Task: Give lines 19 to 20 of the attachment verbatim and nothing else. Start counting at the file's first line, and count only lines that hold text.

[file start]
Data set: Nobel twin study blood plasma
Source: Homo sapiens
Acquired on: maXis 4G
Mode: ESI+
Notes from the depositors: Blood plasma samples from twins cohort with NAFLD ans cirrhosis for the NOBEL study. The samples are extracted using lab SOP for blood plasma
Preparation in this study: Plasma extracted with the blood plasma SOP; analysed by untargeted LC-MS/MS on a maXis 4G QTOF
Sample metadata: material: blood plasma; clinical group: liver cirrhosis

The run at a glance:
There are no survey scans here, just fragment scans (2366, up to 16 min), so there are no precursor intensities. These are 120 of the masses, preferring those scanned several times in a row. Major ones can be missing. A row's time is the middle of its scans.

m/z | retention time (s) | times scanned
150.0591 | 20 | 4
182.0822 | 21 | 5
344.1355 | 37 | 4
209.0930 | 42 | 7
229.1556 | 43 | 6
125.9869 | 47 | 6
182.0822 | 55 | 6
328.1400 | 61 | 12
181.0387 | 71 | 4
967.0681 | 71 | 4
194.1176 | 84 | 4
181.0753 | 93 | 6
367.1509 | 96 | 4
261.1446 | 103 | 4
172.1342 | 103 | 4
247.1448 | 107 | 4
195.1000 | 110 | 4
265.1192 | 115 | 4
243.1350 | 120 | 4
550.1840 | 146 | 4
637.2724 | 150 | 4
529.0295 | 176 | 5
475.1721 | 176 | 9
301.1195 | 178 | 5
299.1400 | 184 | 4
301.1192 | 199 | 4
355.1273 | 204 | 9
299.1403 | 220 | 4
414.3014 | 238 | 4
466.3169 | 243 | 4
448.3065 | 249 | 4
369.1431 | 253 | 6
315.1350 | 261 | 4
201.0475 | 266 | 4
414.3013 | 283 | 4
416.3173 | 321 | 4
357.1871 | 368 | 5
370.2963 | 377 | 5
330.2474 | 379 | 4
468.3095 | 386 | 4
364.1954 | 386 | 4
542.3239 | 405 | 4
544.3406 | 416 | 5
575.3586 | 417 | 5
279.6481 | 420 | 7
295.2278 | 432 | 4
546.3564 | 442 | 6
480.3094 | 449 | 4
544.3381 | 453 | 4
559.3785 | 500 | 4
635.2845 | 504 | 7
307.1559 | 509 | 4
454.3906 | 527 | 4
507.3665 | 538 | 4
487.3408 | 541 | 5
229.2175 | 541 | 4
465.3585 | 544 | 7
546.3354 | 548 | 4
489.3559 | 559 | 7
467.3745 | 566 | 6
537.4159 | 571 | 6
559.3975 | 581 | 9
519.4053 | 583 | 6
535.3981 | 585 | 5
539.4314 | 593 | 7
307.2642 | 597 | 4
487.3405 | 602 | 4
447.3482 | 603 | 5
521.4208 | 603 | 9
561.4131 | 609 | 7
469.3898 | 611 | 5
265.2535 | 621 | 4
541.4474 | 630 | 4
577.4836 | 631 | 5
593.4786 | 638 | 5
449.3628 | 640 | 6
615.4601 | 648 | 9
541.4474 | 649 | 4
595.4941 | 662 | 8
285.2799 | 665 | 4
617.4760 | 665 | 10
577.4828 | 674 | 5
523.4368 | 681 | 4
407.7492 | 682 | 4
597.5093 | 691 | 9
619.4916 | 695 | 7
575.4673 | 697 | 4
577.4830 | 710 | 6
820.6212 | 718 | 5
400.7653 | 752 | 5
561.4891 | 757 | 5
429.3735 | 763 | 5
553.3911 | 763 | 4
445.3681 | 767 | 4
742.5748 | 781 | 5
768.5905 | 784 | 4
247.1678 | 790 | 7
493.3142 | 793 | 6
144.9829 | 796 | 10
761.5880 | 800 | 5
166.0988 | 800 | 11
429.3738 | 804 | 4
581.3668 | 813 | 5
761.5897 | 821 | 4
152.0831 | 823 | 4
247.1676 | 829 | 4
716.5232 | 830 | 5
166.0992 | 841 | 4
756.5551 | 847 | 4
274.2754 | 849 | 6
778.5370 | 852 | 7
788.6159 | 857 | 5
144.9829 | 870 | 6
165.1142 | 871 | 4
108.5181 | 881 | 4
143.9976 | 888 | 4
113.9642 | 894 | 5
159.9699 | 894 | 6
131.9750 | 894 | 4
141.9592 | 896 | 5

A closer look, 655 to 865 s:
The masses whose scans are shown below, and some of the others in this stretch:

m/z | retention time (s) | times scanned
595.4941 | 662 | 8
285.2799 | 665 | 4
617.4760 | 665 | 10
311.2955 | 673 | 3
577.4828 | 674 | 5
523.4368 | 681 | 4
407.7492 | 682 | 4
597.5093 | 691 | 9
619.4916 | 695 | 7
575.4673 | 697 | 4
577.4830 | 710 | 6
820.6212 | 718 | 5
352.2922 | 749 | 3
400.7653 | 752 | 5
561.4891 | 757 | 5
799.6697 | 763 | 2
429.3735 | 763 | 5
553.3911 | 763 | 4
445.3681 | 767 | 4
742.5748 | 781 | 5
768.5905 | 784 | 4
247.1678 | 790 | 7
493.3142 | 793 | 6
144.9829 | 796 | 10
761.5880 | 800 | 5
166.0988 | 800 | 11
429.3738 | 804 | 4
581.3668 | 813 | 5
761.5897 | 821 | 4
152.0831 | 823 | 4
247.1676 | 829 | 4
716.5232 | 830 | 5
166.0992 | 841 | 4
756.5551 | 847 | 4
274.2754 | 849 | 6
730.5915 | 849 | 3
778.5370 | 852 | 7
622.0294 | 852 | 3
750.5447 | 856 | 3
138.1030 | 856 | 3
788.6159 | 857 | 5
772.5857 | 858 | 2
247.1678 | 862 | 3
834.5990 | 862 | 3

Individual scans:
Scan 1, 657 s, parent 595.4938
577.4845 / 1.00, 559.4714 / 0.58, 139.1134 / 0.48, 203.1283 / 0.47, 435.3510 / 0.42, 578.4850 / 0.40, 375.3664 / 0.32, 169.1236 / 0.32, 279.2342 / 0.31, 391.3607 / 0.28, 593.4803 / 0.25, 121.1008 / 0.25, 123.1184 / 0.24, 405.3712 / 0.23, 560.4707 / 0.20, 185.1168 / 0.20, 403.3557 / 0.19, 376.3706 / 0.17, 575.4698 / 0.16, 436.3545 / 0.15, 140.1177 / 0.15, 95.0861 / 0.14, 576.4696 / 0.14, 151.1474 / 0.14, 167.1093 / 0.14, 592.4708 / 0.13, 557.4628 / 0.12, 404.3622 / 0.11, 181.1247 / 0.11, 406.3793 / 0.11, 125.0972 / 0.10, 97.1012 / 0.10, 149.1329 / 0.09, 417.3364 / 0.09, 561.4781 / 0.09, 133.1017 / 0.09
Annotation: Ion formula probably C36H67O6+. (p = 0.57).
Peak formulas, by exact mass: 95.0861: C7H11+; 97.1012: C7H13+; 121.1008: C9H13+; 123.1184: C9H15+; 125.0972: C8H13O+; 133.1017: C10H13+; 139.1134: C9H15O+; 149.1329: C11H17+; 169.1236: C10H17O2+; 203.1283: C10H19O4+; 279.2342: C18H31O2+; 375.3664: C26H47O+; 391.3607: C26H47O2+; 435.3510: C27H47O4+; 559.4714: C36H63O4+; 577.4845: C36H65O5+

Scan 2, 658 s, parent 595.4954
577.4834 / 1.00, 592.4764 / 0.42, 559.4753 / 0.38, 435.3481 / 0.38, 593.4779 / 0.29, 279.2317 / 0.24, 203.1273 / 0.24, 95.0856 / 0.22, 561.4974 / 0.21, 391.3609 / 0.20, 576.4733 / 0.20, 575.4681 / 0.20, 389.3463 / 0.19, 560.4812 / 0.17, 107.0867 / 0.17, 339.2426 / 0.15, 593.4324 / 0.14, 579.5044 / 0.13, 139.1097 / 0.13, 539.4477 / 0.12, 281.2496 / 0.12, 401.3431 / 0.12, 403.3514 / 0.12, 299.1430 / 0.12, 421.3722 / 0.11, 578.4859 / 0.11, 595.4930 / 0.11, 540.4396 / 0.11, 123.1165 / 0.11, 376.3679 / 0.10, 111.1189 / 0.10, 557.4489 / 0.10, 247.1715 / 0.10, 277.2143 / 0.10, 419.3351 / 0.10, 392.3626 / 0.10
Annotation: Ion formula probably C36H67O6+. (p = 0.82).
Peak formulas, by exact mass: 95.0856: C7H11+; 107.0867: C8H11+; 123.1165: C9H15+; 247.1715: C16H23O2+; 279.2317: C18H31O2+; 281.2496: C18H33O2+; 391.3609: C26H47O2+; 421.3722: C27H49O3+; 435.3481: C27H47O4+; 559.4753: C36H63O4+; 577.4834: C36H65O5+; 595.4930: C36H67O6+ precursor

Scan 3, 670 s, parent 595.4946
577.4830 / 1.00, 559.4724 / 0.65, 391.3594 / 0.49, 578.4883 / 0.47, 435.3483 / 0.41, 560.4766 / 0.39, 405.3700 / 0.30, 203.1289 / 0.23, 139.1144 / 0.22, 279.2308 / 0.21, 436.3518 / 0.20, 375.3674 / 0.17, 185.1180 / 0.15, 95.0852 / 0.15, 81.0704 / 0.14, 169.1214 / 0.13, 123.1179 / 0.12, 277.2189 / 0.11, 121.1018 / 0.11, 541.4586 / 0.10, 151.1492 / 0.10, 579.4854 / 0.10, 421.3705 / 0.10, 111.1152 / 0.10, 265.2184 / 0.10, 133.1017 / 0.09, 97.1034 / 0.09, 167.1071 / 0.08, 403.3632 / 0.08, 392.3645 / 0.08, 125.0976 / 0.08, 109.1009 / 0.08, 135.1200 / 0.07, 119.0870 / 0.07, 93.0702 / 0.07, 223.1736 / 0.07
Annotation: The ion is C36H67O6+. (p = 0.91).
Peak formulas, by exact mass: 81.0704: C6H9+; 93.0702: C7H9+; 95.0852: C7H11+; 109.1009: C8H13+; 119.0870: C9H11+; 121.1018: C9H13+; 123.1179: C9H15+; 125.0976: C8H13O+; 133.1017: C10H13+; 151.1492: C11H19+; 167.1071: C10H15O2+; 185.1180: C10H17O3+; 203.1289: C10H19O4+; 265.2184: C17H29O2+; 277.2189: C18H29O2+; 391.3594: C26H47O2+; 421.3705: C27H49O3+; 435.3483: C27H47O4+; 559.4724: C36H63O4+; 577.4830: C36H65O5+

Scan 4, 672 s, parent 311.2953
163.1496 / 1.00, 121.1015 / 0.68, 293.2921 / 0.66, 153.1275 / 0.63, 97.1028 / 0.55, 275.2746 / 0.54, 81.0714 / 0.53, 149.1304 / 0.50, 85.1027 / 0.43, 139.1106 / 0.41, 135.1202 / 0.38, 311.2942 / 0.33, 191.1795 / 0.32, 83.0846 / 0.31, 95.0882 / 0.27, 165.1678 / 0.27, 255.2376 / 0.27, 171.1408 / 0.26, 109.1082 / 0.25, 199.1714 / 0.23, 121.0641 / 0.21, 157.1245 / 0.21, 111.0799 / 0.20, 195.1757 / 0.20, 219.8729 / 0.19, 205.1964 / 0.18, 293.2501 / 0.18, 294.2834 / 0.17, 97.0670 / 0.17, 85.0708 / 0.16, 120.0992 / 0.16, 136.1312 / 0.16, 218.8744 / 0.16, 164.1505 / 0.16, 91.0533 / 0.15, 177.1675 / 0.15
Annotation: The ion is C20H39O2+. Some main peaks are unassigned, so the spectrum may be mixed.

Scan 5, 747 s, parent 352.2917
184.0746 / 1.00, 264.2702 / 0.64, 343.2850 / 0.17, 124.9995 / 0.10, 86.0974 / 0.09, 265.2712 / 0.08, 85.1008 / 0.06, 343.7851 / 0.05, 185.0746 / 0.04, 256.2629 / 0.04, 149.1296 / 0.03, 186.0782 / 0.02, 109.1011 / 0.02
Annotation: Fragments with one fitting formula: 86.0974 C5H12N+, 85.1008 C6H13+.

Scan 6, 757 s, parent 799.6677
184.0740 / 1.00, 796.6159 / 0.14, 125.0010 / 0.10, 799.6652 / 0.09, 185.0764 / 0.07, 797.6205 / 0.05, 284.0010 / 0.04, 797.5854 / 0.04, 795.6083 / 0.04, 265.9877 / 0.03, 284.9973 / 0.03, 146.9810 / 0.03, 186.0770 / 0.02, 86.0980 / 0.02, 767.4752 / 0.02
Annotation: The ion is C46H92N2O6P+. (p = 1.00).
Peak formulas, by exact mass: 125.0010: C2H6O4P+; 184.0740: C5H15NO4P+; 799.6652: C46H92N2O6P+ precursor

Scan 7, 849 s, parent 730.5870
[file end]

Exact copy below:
181.0387 | 71 | 4
967.0681 | 71 | 4